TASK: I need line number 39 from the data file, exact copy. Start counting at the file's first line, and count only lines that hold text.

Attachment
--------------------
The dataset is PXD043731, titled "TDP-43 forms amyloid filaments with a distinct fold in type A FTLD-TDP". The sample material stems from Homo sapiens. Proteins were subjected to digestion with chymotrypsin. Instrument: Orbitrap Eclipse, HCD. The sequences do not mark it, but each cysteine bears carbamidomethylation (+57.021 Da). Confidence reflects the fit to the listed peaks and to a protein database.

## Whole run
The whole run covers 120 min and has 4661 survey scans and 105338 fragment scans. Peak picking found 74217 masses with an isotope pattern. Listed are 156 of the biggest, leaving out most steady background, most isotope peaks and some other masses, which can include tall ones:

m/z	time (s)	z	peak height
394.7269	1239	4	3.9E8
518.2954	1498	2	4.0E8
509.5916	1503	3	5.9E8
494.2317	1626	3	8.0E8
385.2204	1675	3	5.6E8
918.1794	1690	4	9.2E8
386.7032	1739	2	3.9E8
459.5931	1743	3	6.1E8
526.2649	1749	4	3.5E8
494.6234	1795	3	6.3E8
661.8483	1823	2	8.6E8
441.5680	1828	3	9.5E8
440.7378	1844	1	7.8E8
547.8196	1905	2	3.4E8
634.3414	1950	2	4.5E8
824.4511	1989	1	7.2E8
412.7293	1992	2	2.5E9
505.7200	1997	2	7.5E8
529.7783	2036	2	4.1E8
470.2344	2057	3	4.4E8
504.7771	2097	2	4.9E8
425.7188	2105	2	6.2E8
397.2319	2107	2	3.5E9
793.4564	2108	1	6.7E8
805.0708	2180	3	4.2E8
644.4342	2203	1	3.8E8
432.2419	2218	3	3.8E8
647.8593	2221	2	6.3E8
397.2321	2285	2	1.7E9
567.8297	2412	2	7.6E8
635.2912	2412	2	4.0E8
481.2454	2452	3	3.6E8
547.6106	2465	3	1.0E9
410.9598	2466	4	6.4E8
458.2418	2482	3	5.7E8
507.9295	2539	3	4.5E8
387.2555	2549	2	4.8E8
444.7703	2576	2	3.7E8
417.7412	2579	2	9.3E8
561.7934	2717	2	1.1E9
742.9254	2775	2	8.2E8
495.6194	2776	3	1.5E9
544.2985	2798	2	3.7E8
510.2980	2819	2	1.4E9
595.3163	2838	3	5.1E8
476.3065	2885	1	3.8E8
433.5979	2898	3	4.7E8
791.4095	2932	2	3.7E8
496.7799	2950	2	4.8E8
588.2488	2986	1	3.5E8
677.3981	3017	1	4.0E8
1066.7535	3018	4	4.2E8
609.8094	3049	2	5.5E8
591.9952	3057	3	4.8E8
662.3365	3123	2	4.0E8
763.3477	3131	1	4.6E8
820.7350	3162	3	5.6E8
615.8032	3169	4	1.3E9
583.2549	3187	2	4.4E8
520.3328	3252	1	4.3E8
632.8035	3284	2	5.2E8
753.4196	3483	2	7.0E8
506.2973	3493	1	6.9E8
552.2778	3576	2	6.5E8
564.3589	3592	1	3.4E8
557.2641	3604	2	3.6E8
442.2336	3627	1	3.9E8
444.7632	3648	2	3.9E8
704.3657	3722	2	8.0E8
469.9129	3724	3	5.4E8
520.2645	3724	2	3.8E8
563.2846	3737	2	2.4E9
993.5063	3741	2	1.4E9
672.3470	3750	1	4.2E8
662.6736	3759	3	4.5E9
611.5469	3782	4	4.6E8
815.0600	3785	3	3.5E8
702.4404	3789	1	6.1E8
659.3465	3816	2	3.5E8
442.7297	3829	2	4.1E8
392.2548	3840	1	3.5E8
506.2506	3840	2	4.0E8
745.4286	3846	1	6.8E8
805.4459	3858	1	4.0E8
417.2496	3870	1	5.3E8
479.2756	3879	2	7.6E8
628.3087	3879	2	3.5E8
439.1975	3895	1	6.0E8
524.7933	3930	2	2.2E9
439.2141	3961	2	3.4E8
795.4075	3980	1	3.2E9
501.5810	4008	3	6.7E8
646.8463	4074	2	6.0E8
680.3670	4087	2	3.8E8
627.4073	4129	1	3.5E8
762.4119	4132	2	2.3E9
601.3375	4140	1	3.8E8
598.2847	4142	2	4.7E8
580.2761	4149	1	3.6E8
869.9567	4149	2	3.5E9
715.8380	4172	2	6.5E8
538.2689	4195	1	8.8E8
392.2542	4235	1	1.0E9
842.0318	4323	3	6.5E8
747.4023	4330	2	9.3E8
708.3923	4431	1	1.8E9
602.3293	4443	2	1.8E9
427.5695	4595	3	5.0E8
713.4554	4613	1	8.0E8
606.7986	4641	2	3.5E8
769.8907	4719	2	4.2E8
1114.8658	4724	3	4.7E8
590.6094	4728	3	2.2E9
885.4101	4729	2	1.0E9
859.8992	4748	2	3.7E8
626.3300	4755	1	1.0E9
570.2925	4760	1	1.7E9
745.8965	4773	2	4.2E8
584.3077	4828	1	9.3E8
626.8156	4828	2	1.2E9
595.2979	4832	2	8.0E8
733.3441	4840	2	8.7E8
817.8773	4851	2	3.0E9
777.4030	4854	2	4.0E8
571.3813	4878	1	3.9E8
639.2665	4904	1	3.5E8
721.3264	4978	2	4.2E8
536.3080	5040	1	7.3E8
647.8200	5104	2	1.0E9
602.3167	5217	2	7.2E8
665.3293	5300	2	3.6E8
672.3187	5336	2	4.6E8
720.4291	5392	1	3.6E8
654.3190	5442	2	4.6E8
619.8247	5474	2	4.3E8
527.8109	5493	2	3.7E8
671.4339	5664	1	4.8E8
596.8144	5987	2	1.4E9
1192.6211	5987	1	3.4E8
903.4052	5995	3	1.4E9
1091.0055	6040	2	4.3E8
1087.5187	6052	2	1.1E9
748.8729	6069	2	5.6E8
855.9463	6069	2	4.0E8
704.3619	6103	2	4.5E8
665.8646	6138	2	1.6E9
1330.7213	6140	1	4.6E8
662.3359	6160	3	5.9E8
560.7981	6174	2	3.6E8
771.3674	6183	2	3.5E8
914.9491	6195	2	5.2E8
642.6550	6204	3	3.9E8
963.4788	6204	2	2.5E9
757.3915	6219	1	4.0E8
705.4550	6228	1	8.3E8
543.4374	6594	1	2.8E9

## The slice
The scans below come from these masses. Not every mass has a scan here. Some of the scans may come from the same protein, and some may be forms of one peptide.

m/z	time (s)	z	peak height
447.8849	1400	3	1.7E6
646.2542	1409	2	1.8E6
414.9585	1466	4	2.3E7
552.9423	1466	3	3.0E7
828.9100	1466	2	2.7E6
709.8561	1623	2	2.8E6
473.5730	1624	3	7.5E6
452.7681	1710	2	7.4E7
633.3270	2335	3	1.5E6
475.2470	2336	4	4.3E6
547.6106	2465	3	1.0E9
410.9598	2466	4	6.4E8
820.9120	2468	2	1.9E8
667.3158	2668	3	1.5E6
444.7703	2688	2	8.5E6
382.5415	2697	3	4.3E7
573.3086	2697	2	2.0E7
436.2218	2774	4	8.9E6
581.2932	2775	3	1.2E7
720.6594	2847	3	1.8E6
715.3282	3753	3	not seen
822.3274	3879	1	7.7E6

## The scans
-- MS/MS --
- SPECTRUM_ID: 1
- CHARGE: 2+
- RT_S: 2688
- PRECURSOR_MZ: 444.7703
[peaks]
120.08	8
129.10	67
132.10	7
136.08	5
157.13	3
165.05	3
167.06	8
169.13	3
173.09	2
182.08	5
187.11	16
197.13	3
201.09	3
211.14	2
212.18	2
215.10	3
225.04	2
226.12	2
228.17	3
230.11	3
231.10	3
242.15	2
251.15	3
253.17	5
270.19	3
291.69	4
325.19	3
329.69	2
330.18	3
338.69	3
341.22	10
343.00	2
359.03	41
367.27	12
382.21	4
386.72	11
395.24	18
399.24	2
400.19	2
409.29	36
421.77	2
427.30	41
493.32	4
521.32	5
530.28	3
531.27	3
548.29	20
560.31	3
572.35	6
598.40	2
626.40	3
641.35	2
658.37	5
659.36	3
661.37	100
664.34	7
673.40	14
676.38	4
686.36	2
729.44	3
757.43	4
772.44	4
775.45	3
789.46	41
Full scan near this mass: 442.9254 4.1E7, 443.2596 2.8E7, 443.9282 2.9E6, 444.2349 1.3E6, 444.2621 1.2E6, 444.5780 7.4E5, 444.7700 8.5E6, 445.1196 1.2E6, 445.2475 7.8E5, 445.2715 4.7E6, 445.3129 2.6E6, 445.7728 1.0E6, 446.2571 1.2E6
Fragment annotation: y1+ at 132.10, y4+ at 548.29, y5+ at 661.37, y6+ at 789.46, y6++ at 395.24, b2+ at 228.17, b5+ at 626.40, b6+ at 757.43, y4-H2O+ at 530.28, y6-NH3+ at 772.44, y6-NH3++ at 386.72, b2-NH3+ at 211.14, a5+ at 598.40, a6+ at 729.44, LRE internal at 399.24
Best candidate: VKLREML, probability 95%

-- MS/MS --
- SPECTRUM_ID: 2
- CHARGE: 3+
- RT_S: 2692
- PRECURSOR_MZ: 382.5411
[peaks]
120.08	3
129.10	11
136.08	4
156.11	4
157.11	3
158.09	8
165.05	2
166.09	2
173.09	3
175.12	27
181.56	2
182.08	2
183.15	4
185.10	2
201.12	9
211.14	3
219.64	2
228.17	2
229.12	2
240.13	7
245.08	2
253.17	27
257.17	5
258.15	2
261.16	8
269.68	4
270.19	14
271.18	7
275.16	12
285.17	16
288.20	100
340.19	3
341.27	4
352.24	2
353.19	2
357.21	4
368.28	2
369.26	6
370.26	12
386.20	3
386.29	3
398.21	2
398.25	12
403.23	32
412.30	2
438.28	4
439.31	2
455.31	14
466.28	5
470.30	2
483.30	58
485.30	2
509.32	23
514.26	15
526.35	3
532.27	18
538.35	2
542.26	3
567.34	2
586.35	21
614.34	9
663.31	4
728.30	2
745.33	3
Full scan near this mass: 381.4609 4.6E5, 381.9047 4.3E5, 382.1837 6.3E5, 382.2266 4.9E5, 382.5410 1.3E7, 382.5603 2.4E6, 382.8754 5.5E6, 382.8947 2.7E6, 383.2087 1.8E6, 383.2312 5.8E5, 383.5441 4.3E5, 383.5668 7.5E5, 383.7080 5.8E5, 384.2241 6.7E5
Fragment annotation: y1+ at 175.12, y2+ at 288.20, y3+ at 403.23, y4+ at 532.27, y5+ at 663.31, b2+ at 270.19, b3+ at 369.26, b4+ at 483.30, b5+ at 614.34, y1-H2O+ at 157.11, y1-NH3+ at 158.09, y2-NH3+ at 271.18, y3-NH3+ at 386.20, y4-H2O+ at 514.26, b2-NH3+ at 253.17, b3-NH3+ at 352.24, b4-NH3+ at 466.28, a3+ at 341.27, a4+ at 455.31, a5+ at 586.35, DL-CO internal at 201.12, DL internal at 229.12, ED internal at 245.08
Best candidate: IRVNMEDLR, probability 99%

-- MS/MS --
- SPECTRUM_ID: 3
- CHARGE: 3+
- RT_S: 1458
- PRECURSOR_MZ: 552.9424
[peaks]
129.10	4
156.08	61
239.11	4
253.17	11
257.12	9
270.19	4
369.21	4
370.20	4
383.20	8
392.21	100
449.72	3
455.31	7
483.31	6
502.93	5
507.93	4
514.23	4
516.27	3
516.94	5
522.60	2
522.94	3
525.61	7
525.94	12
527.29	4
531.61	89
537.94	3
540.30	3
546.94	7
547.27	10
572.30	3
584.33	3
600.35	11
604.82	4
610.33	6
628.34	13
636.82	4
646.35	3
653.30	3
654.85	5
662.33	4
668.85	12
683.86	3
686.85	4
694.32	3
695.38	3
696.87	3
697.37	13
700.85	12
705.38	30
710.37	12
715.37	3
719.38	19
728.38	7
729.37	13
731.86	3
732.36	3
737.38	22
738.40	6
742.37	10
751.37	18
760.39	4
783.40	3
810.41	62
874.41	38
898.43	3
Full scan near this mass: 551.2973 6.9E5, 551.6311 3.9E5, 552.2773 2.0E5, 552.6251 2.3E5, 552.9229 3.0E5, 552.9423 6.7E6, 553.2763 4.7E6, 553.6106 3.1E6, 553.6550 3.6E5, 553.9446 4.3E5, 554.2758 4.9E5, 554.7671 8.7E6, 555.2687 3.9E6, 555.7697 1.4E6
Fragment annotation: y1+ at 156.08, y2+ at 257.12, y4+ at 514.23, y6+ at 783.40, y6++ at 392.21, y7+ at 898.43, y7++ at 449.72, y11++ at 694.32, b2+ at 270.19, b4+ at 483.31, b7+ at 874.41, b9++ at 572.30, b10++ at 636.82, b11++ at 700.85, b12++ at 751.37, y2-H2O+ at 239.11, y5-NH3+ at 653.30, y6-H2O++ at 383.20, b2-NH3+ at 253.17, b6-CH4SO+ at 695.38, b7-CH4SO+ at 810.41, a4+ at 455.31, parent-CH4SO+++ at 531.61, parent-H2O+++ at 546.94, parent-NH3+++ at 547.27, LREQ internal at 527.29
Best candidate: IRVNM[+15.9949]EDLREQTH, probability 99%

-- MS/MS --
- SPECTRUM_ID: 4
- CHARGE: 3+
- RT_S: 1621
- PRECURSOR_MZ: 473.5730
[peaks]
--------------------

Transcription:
458.2418	2482	3	5.7E8